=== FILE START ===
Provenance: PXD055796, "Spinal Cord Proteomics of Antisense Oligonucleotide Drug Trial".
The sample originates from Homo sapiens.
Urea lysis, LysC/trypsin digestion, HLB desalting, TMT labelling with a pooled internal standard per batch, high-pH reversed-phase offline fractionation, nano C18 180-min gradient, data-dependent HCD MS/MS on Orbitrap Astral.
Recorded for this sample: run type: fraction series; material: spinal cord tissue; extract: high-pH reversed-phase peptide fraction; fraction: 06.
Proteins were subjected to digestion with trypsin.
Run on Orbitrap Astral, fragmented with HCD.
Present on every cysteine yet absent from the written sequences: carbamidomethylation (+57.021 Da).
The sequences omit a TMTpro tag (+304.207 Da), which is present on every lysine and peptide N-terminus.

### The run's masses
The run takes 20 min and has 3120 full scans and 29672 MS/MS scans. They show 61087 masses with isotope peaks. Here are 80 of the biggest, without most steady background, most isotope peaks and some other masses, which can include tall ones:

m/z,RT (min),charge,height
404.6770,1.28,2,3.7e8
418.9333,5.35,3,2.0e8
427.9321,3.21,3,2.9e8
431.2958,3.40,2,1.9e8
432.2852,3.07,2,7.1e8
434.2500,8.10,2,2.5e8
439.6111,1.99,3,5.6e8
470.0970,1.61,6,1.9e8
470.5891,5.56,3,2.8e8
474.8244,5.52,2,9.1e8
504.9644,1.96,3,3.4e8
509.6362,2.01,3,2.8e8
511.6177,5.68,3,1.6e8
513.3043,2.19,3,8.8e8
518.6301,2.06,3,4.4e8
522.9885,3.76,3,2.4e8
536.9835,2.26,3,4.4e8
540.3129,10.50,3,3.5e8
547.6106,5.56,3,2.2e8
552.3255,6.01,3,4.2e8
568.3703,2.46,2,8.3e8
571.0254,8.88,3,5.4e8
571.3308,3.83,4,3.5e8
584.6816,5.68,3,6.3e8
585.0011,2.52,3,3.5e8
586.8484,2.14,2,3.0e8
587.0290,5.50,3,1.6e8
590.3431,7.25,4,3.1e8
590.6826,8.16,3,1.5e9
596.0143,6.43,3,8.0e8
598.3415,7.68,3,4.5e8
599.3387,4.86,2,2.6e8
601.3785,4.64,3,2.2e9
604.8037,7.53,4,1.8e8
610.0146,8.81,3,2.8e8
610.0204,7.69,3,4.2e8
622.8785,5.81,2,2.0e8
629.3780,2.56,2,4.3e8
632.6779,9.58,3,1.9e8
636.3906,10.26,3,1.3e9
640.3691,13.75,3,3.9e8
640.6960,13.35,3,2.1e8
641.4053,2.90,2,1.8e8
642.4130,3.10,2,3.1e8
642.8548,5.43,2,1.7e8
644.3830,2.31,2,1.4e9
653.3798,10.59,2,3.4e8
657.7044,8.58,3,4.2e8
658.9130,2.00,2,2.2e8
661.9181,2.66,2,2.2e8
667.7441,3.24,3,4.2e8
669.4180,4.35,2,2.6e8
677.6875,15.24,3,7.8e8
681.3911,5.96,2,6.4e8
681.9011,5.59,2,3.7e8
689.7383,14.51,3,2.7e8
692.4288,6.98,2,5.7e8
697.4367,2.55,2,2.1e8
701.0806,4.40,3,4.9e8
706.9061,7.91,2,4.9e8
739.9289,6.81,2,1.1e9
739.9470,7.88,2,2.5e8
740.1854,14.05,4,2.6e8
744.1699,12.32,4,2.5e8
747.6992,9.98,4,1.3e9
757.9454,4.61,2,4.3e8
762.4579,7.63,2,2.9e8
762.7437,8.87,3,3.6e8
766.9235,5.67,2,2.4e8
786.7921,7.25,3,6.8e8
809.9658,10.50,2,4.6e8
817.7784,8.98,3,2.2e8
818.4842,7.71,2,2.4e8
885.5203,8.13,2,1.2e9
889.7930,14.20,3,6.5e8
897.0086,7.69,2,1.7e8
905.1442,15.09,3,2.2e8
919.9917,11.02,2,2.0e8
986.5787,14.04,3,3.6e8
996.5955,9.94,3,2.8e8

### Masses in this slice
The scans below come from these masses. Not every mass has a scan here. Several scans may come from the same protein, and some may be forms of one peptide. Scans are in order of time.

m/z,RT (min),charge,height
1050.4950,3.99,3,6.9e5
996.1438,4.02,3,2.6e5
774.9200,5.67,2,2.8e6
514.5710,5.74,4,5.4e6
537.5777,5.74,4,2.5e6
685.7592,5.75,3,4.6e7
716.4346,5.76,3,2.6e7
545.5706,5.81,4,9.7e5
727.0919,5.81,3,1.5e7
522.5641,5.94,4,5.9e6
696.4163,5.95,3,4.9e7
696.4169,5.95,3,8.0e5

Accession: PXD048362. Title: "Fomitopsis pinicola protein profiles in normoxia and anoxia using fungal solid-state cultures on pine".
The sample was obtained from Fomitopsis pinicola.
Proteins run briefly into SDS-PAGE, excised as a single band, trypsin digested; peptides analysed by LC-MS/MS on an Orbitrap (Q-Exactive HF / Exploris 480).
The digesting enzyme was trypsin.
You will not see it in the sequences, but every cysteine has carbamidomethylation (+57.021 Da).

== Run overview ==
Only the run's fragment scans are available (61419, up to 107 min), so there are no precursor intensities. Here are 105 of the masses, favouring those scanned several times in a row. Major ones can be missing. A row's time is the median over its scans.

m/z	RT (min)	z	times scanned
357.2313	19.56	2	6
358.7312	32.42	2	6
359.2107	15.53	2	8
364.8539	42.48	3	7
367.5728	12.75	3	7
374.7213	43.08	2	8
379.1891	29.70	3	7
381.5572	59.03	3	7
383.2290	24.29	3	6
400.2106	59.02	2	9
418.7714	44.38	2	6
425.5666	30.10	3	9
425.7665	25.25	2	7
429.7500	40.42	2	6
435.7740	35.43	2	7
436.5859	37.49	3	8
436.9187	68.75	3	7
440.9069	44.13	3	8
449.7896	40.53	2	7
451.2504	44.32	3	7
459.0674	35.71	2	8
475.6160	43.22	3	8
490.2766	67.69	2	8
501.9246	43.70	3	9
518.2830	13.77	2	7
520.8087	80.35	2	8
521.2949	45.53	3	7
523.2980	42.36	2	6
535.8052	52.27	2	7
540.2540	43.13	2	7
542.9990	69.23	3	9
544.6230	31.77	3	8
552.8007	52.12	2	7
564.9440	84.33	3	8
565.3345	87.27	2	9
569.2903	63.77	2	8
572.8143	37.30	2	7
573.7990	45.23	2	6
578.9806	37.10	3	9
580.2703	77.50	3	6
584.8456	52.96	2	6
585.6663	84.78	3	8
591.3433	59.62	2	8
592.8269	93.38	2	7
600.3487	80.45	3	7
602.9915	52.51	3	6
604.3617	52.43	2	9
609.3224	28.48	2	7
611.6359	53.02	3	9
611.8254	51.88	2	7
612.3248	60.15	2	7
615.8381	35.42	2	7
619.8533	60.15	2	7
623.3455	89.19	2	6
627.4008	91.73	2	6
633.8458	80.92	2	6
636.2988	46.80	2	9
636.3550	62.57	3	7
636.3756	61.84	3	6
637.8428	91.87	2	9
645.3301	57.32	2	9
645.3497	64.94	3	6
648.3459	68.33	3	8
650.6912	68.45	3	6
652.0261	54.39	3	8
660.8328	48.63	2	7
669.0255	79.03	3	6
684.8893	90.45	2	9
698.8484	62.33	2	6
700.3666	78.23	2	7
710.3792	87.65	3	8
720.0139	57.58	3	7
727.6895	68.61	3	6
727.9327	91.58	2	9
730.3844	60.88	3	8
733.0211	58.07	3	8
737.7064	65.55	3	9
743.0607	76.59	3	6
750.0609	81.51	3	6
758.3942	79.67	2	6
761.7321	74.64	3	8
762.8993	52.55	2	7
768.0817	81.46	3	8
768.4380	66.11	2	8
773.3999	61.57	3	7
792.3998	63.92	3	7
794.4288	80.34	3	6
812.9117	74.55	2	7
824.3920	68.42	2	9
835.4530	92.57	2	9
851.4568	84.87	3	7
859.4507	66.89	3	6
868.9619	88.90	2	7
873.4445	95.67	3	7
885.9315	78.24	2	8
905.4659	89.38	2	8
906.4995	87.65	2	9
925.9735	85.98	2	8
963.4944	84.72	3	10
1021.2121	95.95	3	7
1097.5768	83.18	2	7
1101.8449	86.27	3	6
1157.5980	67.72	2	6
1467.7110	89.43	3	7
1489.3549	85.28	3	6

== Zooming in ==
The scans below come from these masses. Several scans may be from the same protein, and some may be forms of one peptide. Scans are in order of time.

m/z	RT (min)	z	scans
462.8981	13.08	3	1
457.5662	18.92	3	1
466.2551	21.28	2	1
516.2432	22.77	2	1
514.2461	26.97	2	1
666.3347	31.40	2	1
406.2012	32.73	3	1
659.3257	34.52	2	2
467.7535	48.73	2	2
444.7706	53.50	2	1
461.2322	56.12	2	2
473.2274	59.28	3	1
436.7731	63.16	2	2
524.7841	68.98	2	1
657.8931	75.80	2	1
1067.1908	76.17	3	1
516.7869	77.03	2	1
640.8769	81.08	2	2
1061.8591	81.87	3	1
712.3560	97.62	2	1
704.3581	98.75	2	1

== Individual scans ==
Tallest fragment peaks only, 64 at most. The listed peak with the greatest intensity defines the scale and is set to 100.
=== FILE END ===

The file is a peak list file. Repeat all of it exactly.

Provenance: PXD055796, "Spinal Cord Proteomics of Antisense Oligonucleotide Drug Trial".
The sample originates from Homo sapiens.
Urea lysis, LysC/trypsin digestion, HLB desalting, TMT labelling with a pooled internal standard per batch, high-pH reversed-phase offline fractionation, nano C18 180-min gradient, data-dependent HCD MS/MS on Orbitrap Astral.
Recorded for this sample: run type: fraction series; material: spinal cord tissue; extract: high-pH reversed-phase peptide fraction; fraction: 06.
Proteins were subjected to digestion with trypsin.
Run on Orbitrap Astral, fragmented with HCD.
Present on every cysteine yet absent from the written sequences: carbamidomethylation (+57.021 Da).
The sequences omit a TMTpro tag (+304.207 Da), which is present on every lysine and peptide N-terminus.

### The run's masses
The run takes 20 min and has 3120 full scans and 29672 MS/MS scans. They show 61087 masses with isotope peaks. Here are 80 of the biggest, without most steady background, most isotope peaks and some other masses, which can include tall ones:

m/z,RT (min),charge,height
404.6770,1.28,2,3.7e8
418.9333,5.35,3,2.0e8
427.9321,3.21,3,2.9e8
431.2958,3.40,2,1.9e8
432.2852,3.07,2,7.1e8
434.2500,8.10,2,2.5e8
439.6111,1.99,3,5.6e8
470.0970,1.61,6,1.9e8
470.5891,5.56,3,2.8e8
474.8244,5.52,2,9.1e8
504.9644,1.96,3,3.4e8
509.6362,2.01,3,2.8e8
511.6177,5.68,3,1.6e8
513.3043,2.19,3,8.8e8
518.6301,2.06,3,4.4e8
522.9885,3.76,3,2.4e8
536.9835,2.26,3,4.4e8
540.3129,10.50,3,3.5e8
547.6106,5.56,3,2.2e8
552.3255,6.01,3,4.2e8
568.3703,2.46,2,8.3e8
571.0254,8.88,3,5.4e8
571.3308,3.83,4,3.5e8
584.6816,5.68,3,6.3e8
585.0011,2.52,3,3.5e8
586.8484,2.14,2,3.0e8
587.0290,5.50,3,1.6e8
590.3431,7.25,4,3.1e8
590.6826,8.16,3,1.5e9
596.0143,6.43,3,8.0e8
598.3415,7.68,3,4.5e8
599.3387,4.86,2,2.6e8
601.3785,4.64,3,2.2e9
604.8037,7.53,4,1.8e8
610.0146,8.81,3,2.8e8
610.0204,7.69,3,4.2e8
622.8785,5.81,2,2.0e8
629.3780,2.56,2,4.3e8
632.6779,9.58,3,1.9e8
636.3906,10.26,3,1.3e9
640.3691,13.75,3,3.9e8
640.6960,13.35,3,2.1e8
641.4053,2.90,2,1.8e8
642.4130,3.10,2,3.1e8
642.8548,5.43,2,1.7e8
644.3830,2.31,2,1.4e9
653.3798,10.59,2,3.4e8
657.7044,8.58,3,4.2e8
658.9130,2.00,2,2.2e8
661.9181,2.66,2,2.2e8
667.7441,3.24,3,4.2e8
669.4180,4.35,2,2.6e8
677.6875,15.24,3,7.8e8
681.3911,5.96,2,6.4e8
681.9011,5.59,2,3.7e8
689.7383,14.51,3,2.7e8
692.4288,6.98,2,5.7e8
697.4367,2.55,2,2.1e8
701.0806,4.40,3,4.9e8
706.9061,7.91,2,4.9e8
739.9289,6.81,2,1.1e9
739.9470,7.88,2,2.5e8
740.1854,14.05,4,2.6e8
744.1699,12.32,4,2.5e8
747.6992,9.98,4,1.3e9
757.9454,4.61,2,4.3e8
762.4579,7.63,2,2.9e8
762.7437,8.87,3,3.6e8
766.9235,5.67,2,2.4e8
786.7921,7.25,3,6.8e8
809.9658,10.50,2,4.6e8
817.7784,8.98,3,2.2e8
818.4842,7.71,2,2.4e8
885.5203,8.13,2,1.2e9
889.7930,14.20,3,6.5e8
897.0086,7.69,2,1.7e8
905.1442,15.09,3,2.2e8
919.9917,11.02,2,2.0e8
986.5787,14.04,3,3.6e8
996.5955,9.94,3,2.8e8

### Masses in this slice
The scans below come from these masses. Not every mass has a scan here. Several scans may come from the same protein, and some may be forms of one peptide. Scans are in order of time.

m/z,RT (min),charge,height
1050.4950,3.99,3,6.9e5
996.1438,4.02,3,2.6e5
774.9200,5.67,2,2.8e6
514.5710,5.74,4,5.4e6
537.5777,5.74,4,2.5e6
685.7592,5.75,3,4.6e7
716.4346,5.76,3,2.6e7
545.5706,5.81,4,9.7e5
727.0919,5.81,3,1.5e7
522.5641,5.94,4,5.9e6
696.4163,5.95,3,4.9e7
696.4169,5.95,3,8.0e5

Accession: PXD048362. Title: "Fomitopsis pinicola protein profiles in normoxia and anoxia using fungal solid-state cultures on pine".
The sample was obtained from Fomitopsis pinicola.
Proteins run briefly into SDS-PAGE, excised as a single band, trypsin digested; peptides analysed by LC-MS/MS on an Orbitrap (Q-Exactive HF / Exploris 480).
The digesting enzyme was trypsin.
You will not see it in the sequences, but every cysteine has carbamidomethylation (+57.021 Da).

== Run overview ==
Only the run's fragment scans are available (61419, up to 107 min), so there are no precursor intensities. Here are 105 of the masses, favouring those scanned several times in a row. Major ones can be missing. A row's time is the median over its scans.

m/z	RT (min)	z	times scanned
357.2313	19.56	2	6
358.7312	32.42	2	6
359.2107	15.53	2	8
364.8539	42.48	3	7
367.5728	12.75	3	7
374.7213	43.08	2	8
379.1891	29.70	3	7
381.5572	59.03	3	7
383.2290	24.29	3	6
400.2106	59.02	2	9
418.7714	44.38	2	6
425.5666	30.10	3	9
425.7665	25.25	2	7
429.7500	40.42	2	6
435.7740	35.43	2	7
436.5859	37.49	3	8
436.9187	68.75	3	7
440.9069	44.13	3	8
449.7896	40.53	2	7
451.2504	44.32	3	7
459.0674	35.71	2	8
475.6160	43.22	3	8
490.2766	67.69	2	8
501.9246	43.70	3	9
518.2830	13.77	2	7
520.8087	80.35	2	8
521.2949	45.53	3	7
523.2980	42.36	2	6
535.8052	52.27	2	7
540.2540	43.13	2	7
542.9990	69.23	3	9
544.6230	31.77	3	8
552.8007	52.12	2	7
564.9440	84.33	3	8
565.3345	87.27	2	9
569.2903	63.77	2	8
572.8143	37.30	2	7
573.7990	45.23	2	6
578.9806	37.10	3	9
580.2703	77.50	3	6
584.8456	52.96	2	6
585.6663	84.78	3	8
591.3433	59.62	2	8
592.8269	93.38	2	7
600.3487	80.45	3	7
602.9915	52.51	3	6
604.3617	52.43	2	9
609.3224	28.48	2	7
611.6359	53.02	3	9
611.8254	51.88	2	7
612.3248	60.15	2	7
615.8381	35.42	2	7
619.8533	60.15	2	7
623.3455	89.19	2	6
627.4008	91.73	2	6
633.8458	80.92	2	6
636.2988	46.80	2	9
636.3550	62.57	3	7
636.3756	61.84	3	6
637.8428	91.87	2	9
645.3301	57.32	2	9
645.3497	64.94	3	6
648.3459	68.33	3	8
650.6912	68.45	3	6
652.0261	54.39	3	8
660.8328	48.63	2	7
669.0255	79.03	3	6
684.8893	90.45	2	9
698.8484	62.33	2	6
700.3666	78.23	2	7
710.3792	87.65	3	8
720.0139	57.58	3	7
727.6895	68.61	3	6
727.9327	91.58	2	9
730.3844	60.88	3	8
733.0211	58.07	3	8
737.7064	65.55	3	9
743.0607	76.59	3	6
750.0609	81.51	3	6
758.3942	79.67	2	6
761.7321	74.64	3	8
762.8993	52.55	2	7
768.0817	81.46	3	8
768.4380	66.11	2	8
773.3999	61.57	3	7
792.3998	63.92	3	7
794.4288	80.34	3	6
812.9117	74.55	2	7
824.3920	68.42	2	9
835.4530	92.57	2	9
851.4568	84.87	3	7
859.4507	66.89	3	6
868.9619	88.90	2	7
873.4445	95.67	3	7
885.9315	78.24	2	8
905.4659	89.38	2	8
906.4995	87.65	2	9
925.9735	85.98	2	8
963.4944	84.72	3	10
1021.2121	95.95	3	7
1097.5768	83.18	2	7
1101.8449	86.27	3	6
1157.5980	67.72	2	6
1467.7110	89.43	3	7
1489.3549	85.28	3	6

== Zooming in ==
The scans below come from these masses. Several scans may be from the same protein, and some may be forms of one peptide. Scans are in order of time.

m/z	RT (min)	z	scans
462.8981	13.08	3	1
457.5662	18.92	3	1
466.2551	21.28	2	1
516.2432	22.77	2	1
514.2461	26.97	2	1
666.3347	31.40	2	1
406.2012	32.73	3	1
659.3257	34.52	2	2
467.7535	48.73	2	2
444.7706	53.50	2	1
461.2322	56.12	2	2
473.2274	59.28	3	1
436.7731	63.16	2	2
524.7841	68.98	2	1
657.8931	75.80	2	1
1067.1908	76.17	3	1
516.7869	77.03	2	1
640.8769	81.08	2	2
1061.8591	81.87	3	1
712.3560	97.62	2	1
704.3581	98.75	2	1

== Individual scans ==
Tallest fragment peaks only, 64 at most. The listed peak with the greatest intensity defines the scale and is set to 100.